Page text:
Click Next, and accept the agreement, and just keep clicking next (unless you know what you are doing). Give your name, you can give your VM a name, leave your administrator password blank, set up your time, and NEXT your way through the install. More coffee!

Eventually, you will go into the initial Windows user setup pages. You don’t need automatic updating, skip the internet setup, and enter your username. Click Finish and windows will load up.

First think you may have noticed is that when you resize the VM window, it does not scale nicely. To fix this and also setup folder and USB access, and other things to make your VM integrate seamlessly, you have to install Guest Additions.

If you go to Devices > CD/DVD Devices (as you did earlier) your OS .ISO should be selected. Then go to Devices > “Install Guest Additions. Click next and install the files. When a dialogue box pops up saying that the software has not passed Windows Logo testing, just click “Continue Anyway”. Click FINISH and reboot your VM afterwards.

When your VM reloads, go to View > Auto-resize Guest Display is checked. Your VM will now auto-resize.

Setting up Shared folders. This will allow you to access your main OS files and folders within your VM without having to use programs such as dropbox to sync files in your VM. This also saves you a lot of space since you do not need to have duplicated files taking up HDD space. To do this, go to Devices > Shared Folders…


Click on the folder with a + icon. Select “Other…” in the Folder Path dropdown and navigate to a folder you want access to in your VM. I suggest you at least pick your main HDD folder (C:\ in windows). When you are done Click OK and make sure “Auto-mount” and “Make Permanent” check boxes are checked in your Add Share Window. This will automatically mount these folders every time you run your VM. Add as many folders as you need, especially folders that you commonly access.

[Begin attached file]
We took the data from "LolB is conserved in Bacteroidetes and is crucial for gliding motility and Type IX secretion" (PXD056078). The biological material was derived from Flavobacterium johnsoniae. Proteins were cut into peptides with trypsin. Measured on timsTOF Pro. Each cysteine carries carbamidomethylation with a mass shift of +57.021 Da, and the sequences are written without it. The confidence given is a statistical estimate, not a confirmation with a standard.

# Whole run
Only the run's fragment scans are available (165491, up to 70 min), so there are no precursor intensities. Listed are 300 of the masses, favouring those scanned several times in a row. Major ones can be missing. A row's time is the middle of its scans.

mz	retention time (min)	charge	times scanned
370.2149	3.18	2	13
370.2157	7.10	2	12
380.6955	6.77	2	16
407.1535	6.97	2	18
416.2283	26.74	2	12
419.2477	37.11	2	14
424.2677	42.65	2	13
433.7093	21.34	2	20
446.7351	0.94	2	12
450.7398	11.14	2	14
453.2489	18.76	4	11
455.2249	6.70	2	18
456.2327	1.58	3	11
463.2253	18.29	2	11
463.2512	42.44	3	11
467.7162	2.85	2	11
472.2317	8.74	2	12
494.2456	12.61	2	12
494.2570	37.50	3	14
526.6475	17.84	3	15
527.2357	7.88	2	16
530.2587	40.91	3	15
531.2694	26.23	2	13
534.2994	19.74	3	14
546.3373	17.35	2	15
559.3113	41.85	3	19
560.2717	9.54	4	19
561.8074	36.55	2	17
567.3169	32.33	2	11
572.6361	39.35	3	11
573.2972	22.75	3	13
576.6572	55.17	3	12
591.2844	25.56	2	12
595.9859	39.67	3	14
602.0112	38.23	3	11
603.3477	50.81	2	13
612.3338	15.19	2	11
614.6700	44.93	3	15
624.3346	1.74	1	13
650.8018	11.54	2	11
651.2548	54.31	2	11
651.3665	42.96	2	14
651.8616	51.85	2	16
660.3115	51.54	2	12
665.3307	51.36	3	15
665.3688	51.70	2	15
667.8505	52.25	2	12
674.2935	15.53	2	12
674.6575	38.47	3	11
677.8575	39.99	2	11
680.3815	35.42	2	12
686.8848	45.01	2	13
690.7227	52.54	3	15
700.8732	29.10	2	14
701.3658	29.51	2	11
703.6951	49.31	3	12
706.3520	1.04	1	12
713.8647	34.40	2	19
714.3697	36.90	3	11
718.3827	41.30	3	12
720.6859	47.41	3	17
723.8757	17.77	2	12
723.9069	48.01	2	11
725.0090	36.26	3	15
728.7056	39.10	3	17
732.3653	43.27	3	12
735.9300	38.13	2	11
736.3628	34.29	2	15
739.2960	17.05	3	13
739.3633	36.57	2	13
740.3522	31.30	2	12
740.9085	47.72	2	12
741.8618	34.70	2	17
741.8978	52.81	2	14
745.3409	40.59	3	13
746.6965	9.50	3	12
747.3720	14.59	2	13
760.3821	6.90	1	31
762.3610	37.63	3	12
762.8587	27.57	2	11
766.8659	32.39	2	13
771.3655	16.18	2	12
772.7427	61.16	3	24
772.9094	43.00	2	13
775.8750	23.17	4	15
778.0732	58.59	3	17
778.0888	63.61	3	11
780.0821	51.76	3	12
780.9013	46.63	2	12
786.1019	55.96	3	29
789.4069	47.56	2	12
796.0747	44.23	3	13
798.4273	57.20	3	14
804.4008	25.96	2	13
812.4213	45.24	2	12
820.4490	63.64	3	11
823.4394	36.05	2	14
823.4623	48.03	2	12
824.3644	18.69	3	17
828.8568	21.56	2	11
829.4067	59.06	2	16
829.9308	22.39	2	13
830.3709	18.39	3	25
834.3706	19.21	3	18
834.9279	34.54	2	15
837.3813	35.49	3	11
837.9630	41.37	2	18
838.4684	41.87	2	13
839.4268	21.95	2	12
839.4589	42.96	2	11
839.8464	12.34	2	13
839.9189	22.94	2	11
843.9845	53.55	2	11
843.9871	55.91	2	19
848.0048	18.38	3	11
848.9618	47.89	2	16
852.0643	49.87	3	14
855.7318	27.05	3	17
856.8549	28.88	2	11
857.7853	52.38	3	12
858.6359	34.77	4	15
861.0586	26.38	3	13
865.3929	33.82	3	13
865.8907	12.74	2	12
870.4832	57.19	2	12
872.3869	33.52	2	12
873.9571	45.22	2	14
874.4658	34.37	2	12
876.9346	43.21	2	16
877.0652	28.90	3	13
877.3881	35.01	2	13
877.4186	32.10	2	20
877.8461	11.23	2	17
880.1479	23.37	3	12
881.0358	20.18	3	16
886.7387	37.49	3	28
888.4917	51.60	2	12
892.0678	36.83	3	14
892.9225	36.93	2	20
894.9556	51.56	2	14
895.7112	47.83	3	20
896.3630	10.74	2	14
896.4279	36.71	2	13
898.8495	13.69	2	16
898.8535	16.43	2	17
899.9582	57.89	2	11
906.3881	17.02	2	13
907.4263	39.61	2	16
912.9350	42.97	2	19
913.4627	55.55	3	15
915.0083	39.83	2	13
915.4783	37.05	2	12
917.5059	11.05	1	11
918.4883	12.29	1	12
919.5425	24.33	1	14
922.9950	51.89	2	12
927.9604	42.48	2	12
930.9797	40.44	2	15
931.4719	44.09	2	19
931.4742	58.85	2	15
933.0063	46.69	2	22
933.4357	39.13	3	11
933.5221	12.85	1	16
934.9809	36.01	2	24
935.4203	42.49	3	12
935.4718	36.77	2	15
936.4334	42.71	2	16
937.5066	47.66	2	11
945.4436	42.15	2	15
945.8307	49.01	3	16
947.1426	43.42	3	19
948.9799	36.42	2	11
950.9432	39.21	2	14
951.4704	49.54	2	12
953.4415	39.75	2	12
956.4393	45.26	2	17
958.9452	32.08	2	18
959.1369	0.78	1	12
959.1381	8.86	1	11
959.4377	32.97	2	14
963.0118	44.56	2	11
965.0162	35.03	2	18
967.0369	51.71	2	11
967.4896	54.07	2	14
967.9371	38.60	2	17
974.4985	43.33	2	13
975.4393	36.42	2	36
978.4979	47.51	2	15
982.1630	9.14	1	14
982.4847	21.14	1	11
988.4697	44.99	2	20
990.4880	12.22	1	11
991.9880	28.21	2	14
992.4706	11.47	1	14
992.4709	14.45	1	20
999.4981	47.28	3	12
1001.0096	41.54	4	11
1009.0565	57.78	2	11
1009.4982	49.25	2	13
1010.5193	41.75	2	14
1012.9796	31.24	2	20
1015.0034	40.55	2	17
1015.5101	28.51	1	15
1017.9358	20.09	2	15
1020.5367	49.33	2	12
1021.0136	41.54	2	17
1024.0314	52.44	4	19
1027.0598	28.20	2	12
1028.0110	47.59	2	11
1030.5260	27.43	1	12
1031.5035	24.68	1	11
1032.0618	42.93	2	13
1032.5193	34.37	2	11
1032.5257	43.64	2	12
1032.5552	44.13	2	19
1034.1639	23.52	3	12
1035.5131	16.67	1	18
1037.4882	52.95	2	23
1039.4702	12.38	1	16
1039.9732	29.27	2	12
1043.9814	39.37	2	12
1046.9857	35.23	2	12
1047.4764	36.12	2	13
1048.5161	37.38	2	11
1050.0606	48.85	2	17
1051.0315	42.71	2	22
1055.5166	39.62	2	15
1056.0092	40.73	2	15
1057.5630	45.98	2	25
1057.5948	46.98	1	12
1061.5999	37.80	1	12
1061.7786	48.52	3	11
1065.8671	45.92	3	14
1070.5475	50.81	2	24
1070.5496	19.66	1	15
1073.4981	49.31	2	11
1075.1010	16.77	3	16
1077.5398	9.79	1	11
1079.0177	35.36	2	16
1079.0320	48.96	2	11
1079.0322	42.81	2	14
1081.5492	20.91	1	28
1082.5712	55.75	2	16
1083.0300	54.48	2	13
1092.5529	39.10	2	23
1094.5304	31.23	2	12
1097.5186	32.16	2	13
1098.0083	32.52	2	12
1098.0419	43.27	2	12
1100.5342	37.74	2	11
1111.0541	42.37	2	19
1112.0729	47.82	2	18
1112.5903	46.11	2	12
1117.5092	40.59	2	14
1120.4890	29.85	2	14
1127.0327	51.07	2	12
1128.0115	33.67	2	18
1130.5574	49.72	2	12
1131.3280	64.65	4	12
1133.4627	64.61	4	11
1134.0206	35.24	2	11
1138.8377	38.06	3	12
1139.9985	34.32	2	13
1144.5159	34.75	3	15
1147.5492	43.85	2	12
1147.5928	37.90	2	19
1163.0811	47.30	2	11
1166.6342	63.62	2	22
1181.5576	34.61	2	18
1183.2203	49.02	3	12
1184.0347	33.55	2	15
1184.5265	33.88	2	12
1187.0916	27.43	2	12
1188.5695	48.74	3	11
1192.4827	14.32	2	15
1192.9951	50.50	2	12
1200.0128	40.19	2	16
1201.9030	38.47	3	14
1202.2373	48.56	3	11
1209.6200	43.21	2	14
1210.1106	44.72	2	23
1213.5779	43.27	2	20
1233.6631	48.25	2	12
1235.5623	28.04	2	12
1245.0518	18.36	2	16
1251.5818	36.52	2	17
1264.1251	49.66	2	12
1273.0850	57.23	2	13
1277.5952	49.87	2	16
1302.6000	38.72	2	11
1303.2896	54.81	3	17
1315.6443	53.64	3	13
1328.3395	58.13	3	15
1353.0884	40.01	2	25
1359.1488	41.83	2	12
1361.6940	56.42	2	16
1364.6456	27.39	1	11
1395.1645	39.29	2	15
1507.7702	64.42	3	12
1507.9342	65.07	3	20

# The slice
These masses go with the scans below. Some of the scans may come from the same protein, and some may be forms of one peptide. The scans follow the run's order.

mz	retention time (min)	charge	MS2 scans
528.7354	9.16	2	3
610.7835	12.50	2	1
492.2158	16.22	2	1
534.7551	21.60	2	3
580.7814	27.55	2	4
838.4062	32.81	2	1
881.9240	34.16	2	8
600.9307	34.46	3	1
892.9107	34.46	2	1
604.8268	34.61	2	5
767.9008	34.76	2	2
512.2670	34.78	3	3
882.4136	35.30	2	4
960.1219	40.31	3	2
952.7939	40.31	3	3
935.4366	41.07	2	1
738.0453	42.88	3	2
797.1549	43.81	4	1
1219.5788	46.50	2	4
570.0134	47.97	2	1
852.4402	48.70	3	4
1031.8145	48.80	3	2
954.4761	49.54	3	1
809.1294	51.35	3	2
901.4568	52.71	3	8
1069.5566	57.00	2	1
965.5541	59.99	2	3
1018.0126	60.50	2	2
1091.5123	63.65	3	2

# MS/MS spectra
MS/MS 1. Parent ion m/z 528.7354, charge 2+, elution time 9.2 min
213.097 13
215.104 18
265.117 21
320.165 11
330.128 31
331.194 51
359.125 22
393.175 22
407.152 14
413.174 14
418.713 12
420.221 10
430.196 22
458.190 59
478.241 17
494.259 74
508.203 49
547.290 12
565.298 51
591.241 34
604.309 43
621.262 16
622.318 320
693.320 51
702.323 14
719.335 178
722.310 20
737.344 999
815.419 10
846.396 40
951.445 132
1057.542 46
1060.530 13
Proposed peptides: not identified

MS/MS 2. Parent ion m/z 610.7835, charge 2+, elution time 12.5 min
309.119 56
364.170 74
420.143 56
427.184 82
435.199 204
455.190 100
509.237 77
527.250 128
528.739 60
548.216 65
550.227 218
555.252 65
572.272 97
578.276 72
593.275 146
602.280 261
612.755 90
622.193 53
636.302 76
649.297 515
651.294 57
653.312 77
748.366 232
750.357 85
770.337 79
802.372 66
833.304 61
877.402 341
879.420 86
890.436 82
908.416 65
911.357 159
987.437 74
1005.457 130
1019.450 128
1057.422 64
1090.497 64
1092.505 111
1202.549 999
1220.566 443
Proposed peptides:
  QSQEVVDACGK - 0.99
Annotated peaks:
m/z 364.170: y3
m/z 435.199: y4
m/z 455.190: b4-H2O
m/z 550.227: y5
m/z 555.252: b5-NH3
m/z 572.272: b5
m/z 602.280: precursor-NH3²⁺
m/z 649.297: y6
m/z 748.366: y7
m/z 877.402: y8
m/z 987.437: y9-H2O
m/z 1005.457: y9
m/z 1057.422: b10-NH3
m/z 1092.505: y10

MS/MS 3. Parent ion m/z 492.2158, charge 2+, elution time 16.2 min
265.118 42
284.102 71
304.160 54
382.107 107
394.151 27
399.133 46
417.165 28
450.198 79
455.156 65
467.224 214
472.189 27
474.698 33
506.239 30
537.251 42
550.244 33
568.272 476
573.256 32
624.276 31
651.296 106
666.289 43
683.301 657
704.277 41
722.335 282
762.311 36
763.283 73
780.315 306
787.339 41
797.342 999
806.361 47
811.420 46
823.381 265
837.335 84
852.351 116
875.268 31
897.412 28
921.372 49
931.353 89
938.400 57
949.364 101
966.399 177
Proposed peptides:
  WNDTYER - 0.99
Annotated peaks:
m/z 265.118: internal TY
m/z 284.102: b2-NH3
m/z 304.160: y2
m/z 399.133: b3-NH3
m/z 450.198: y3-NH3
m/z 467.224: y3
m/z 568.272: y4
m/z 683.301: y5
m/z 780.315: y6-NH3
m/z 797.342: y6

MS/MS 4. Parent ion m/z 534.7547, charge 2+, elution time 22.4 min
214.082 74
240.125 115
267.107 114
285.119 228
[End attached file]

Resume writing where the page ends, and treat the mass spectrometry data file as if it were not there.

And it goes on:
Finally under Devices menu bar, make sure “Shared Clipboard” and “Drag’n’Drop” have “Bi-directional” checked. Finally Restart the VM to apply your settings. Your shared folders will appear as network drives after you restart when you open up “My Computer”. You will also be able to move files around between VM easily, and things you copy will paste in your main OS. This is useful if you are running SAS in your VM and want to paste the output into your word document in your main OS.

If you want access to a USB drive that is plugged into your computer in your VM, go to Devices > USB Devices and select your drive. It will unmount from your main OS and mount it in your VM.

Finally, if you want you can go to View > Switch to seamless mode to just have the app you are running in your VM without having the rest of your VM. Just pay attention to the dialogue box that pops up after you do this, it will tell you how to get back to your regular VM window.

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Posted on:
February 21, 2013
6 minute read, 1095 words
tutorials Setup Tutorial VirtualBox Windows XP